Paul Randal [blog] and Kimberly Tripp [blog] from SQLSkills are teaching a 5-days Internals and Performance class in Dallas, February 21-25. They have challenged their followers to argue their way to Dallas, so here it goes.
More by coincindence than anything else, I attended Kimberly Tripp's preconferance at TechEd Europe back in 2006, and that day turned out to be one of the most significant days of my career. The knowledge and inspiration that was sparkling from the stage just blew me away, and I've not looked back since. I've unfortunately not had the opportunity to attend neither Paul nor Kimberly's classes or sessions since the 2006 TechEd Europe, untill now that is...
There are multiple reasons for why I really, really want to attend the Internals and Performance class, and my reasons to attend are mostly founded in how I hope to make use of the knowledge when I get back. The reasons range from personal goals via community goals to explicit work goals, which all means a great deal to me.
For me personally; It's always better to learn from the best, and I can't think of anyone else I'd rather see live than Kimberly Tripp and Paul Randal (except for Pink Floyd, but that's just another cup of tea). In addition to great teachers, the class will also consist of a group of highly motivated students who I'm sure will aim to contribute to the class in a most constructive manner. The long lasting motivation and inspiration classes like this create is invaluable, and the great fun I'll have while being there, is like birthdays and christmas at once!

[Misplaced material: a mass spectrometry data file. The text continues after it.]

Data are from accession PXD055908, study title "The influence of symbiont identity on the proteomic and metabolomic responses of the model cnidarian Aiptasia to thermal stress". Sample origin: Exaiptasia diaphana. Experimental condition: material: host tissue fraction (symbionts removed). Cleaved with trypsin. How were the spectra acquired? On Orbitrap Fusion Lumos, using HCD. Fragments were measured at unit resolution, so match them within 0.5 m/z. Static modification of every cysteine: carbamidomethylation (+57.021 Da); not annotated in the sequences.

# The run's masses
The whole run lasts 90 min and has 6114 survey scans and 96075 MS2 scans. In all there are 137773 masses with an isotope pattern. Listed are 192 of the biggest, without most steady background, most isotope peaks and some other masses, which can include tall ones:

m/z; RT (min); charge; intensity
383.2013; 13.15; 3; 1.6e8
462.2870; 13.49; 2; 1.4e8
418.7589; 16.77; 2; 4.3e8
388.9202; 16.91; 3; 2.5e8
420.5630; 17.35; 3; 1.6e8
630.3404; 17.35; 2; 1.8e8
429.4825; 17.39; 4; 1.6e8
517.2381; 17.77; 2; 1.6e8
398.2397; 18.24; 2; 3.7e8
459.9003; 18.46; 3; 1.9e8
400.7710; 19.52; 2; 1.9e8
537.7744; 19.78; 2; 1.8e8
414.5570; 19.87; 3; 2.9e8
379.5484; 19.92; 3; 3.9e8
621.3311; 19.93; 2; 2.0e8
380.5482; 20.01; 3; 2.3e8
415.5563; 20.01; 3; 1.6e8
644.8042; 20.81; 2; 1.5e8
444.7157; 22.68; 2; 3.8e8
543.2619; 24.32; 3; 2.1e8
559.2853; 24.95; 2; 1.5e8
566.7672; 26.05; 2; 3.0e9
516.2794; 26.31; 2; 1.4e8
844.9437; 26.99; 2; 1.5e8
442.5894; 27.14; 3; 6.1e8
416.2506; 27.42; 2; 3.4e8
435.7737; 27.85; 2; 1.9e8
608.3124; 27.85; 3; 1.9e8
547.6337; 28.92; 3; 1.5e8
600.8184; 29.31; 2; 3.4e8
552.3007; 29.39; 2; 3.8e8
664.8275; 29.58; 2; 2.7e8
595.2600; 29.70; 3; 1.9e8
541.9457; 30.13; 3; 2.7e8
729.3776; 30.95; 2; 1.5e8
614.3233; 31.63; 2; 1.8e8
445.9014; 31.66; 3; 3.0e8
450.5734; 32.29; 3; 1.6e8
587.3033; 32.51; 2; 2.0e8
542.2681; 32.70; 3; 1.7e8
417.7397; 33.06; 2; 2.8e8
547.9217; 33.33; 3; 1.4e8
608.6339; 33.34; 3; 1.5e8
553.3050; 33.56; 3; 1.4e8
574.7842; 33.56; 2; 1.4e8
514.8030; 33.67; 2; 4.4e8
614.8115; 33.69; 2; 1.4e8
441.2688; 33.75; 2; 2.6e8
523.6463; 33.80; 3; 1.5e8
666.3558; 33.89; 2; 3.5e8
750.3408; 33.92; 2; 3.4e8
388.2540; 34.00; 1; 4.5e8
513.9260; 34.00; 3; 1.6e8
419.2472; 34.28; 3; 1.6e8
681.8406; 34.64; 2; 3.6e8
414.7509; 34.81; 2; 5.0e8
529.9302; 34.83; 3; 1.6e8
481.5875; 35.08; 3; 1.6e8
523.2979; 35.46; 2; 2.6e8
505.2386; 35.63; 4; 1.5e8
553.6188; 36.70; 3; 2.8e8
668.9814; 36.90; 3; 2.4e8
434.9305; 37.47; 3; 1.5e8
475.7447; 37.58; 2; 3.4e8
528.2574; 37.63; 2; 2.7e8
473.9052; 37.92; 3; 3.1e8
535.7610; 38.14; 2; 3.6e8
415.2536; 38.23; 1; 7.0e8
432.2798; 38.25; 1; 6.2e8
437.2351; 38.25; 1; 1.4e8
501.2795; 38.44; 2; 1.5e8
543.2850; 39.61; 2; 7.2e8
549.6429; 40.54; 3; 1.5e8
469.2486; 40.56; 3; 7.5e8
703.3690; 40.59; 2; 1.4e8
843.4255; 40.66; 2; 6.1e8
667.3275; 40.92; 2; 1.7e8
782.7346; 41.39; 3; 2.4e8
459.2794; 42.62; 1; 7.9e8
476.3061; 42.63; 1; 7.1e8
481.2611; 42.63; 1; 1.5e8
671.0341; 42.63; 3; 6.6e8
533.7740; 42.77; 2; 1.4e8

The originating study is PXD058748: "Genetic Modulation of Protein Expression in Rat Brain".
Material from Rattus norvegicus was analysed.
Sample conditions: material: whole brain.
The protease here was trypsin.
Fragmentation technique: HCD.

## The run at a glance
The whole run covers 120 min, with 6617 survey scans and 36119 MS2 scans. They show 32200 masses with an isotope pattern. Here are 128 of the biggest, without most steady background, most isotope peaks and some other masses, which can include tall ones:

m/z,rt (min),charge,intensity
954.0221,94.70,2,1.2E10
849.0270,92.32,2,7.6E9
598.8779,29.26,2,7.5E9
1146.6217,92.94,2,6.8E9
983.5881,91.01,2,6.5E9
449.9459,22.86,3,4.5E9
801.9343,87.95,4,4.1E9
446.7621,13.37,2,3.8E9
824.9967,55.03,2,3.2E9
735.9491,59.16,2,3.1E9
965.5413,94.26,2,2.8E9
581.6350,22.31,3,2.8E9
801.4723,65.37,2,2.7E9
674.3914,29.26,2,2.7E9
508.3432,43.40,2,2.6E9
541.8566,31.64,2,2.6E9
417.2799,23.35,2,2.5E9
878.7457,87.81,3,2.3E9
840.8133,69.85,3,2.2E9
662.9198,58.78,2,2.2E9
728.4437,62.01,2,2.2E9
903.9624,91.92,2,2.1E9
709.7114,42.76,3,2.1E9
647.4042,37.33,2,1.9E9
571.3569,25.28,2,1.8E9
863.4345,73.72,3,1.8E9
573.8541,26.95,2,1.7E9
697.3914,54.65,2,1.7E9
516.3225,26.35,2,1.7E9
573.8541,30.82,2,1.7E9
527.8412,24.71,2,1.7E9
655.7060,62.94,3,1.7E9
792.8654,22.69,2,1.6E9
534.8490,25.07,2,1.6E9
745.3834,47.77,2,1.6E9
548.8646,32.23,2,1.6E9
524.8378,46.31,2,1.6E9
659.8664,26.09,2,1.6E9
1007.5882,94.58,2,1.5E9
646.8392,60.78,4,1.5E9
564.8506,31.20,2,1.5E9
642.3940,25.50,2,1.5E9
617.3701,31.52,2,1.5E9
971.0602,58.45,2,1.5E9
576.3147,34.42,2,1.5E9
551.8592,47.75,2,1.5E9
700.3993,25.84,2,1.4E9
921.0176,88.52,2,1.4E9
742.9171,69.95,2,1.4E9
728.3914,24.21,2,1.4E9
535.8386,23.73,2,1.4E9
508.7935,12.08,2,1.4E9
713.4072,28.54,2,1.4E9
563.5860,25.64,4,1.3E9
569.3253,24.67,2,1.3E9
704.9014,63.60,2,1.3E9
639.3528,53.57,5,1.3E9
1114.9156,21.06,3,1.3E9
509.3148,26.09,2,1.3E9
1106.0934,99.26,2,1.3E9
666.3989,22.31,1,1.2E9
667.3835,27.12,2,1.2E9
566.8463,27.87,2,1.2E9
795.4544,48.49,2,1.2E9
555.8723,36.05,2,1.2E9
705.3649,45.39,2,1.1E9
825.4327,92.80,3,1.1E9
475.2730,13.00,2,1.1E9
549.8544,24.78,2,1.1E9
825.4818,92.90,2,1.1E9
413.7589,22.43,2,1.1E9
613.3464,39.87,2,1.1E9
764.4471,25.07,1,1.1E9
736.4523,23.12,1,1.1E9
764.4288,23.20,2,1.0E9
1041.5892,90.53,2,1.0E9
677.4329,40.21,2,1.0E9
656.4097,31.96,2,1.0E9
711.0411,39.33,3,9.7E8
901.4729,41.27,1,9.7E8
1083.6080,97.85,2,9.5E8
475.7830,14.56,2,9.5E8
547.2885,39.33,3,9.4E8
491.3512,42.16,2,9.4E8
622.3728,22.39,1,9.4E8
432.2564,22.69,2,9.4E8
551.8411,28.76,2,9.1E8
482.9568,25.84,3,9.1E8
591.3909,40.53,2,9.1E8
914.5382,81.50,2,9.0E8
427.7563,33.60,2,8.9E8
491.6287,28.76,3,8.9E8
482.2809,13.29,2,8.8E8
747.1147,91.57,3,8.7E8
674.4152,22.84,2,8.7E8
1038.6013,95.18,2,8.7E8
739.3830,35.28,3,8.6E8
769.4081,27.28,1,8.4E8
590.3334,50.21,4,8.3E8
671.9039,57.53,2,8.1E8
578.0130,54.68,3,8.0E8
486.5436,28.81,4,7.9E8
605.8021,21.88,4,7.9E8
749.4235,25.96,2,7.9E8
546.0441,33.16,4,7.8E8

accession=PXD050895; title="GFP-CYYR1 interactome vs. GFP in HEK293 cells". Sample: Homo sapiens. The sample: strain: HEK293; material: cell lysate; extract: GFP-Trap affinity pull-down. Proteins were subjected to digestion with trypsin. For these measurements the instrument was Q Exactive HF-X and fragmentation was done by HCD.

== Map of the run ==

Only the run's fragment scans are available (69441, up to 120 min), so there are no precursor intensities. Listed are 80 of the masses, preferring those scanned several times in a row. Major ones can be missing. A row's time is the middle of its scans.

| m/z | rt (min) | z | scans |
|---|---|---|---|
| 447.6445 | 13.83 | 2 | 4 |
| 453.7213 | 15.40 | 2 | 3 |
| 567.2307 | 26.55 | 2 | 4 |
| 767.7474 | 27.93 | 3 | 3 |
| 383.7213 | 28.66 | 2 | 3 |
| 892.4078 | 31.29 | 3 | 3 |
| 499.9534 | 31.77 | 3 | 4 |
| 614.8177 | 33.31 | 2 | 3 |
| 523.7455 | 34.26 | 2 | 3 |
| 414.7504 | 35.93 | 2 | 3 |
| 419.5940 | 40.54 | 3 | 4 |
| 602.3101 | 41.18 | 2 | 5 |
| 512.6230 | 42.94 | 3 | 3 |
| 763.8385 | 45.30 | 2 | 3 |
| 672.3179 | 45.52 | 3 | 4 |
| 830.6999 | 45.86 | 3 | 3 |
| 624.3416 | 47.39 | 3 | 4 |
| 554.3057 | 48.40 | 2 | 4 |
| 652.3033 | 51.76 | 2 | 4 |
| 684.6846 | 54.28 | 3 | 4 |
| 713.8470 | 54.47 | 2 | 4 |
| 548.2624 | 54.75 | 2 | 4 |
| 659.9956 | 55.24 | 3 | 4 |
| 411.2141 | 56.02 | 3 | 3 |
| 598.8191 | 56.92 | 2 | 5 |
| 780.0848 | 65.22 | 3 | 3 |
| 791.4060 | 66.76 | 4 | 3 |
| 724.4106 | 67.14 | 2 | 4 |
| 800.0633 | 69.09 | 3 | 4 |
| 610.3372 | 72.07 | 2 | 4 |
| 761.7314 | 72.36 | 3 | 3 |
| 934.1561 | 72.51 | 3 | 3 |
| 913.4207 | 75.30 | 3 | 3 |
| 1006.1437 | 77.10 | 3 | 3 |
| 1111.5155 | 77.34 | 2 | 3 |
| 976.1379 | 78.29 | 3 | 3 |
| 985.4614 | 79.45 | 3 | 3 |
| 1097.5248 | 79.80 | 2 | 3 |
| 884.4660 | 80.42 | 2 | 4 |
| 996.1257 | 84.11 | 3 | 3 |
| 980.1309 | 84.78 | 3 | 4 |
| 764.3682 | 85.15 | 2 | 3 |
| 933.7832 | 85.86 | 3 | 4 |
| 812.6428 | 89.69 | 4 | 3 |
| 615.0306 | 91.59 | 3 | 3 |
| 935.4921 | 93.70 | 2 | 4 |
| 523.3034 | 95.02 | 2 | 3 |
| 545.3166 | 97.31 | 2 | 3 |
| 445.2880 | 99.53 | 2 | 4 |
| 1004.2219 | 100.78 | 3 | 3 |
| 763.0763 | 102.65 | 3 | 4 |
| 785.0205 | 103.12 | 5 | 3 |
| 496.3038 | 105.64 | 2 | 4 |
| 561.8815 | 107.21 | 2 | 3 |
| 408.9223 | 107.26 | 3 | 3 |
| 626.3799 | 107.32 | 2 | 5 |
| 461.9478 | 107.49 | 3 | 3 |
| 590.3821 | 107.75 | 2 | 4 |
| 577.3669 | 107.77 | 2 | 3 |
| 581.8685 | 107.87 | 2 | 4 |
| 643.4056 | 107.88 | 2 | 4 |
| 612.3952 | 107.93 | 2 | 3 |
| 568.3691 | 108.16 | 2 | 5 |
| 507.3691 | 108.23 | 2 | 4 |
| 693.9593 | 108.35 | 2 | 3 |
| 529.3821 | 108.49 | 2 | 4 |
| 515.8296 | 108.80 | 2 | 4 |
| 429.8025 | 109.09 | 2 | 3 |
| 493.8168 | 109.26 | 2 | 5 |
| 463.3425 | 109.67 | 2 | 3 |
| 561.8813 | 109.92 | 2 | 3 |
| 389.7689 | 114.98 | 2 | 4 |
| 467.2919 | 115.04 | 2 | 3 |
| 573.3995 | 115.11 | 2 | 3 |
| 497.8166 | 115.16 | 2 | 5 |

For the community: Norway is located in a far corner of the world, and the offline SQL Server community here is, at least across companies, nearly non-existent. The Norwegian SQL Server user group is hibernating, and I would like to wake it. One of my goals would be to strenghten my knowledge base and get the confidence to start a SQL Server meetup in Oslo. In this context, attending classes with the best of the best will hopefully, in addition to help me attain new knowledge, also give me confidence in what I already know.
At work: I see all training and knowledge elevation as tools for making better decisions in my work day helping customers focus on their enterprise rather than the supporting infrastructure. In this aspect, learning is a continous activity. But as time is the most valuable asset I have, small classes focused on highly relevant topics are a lot more effective than learning "the google way" or reading a book.
And out of curiosity: One of my preferred sources of knowledge these days is the "SQL Server 2008 Internals" book by Kalen Delaney featuring among others both Kimberly Tripp and Paul Randal. Having the opportunity to learn from the author of chapter 11 (and the technology it describes) would be just thrilling :-)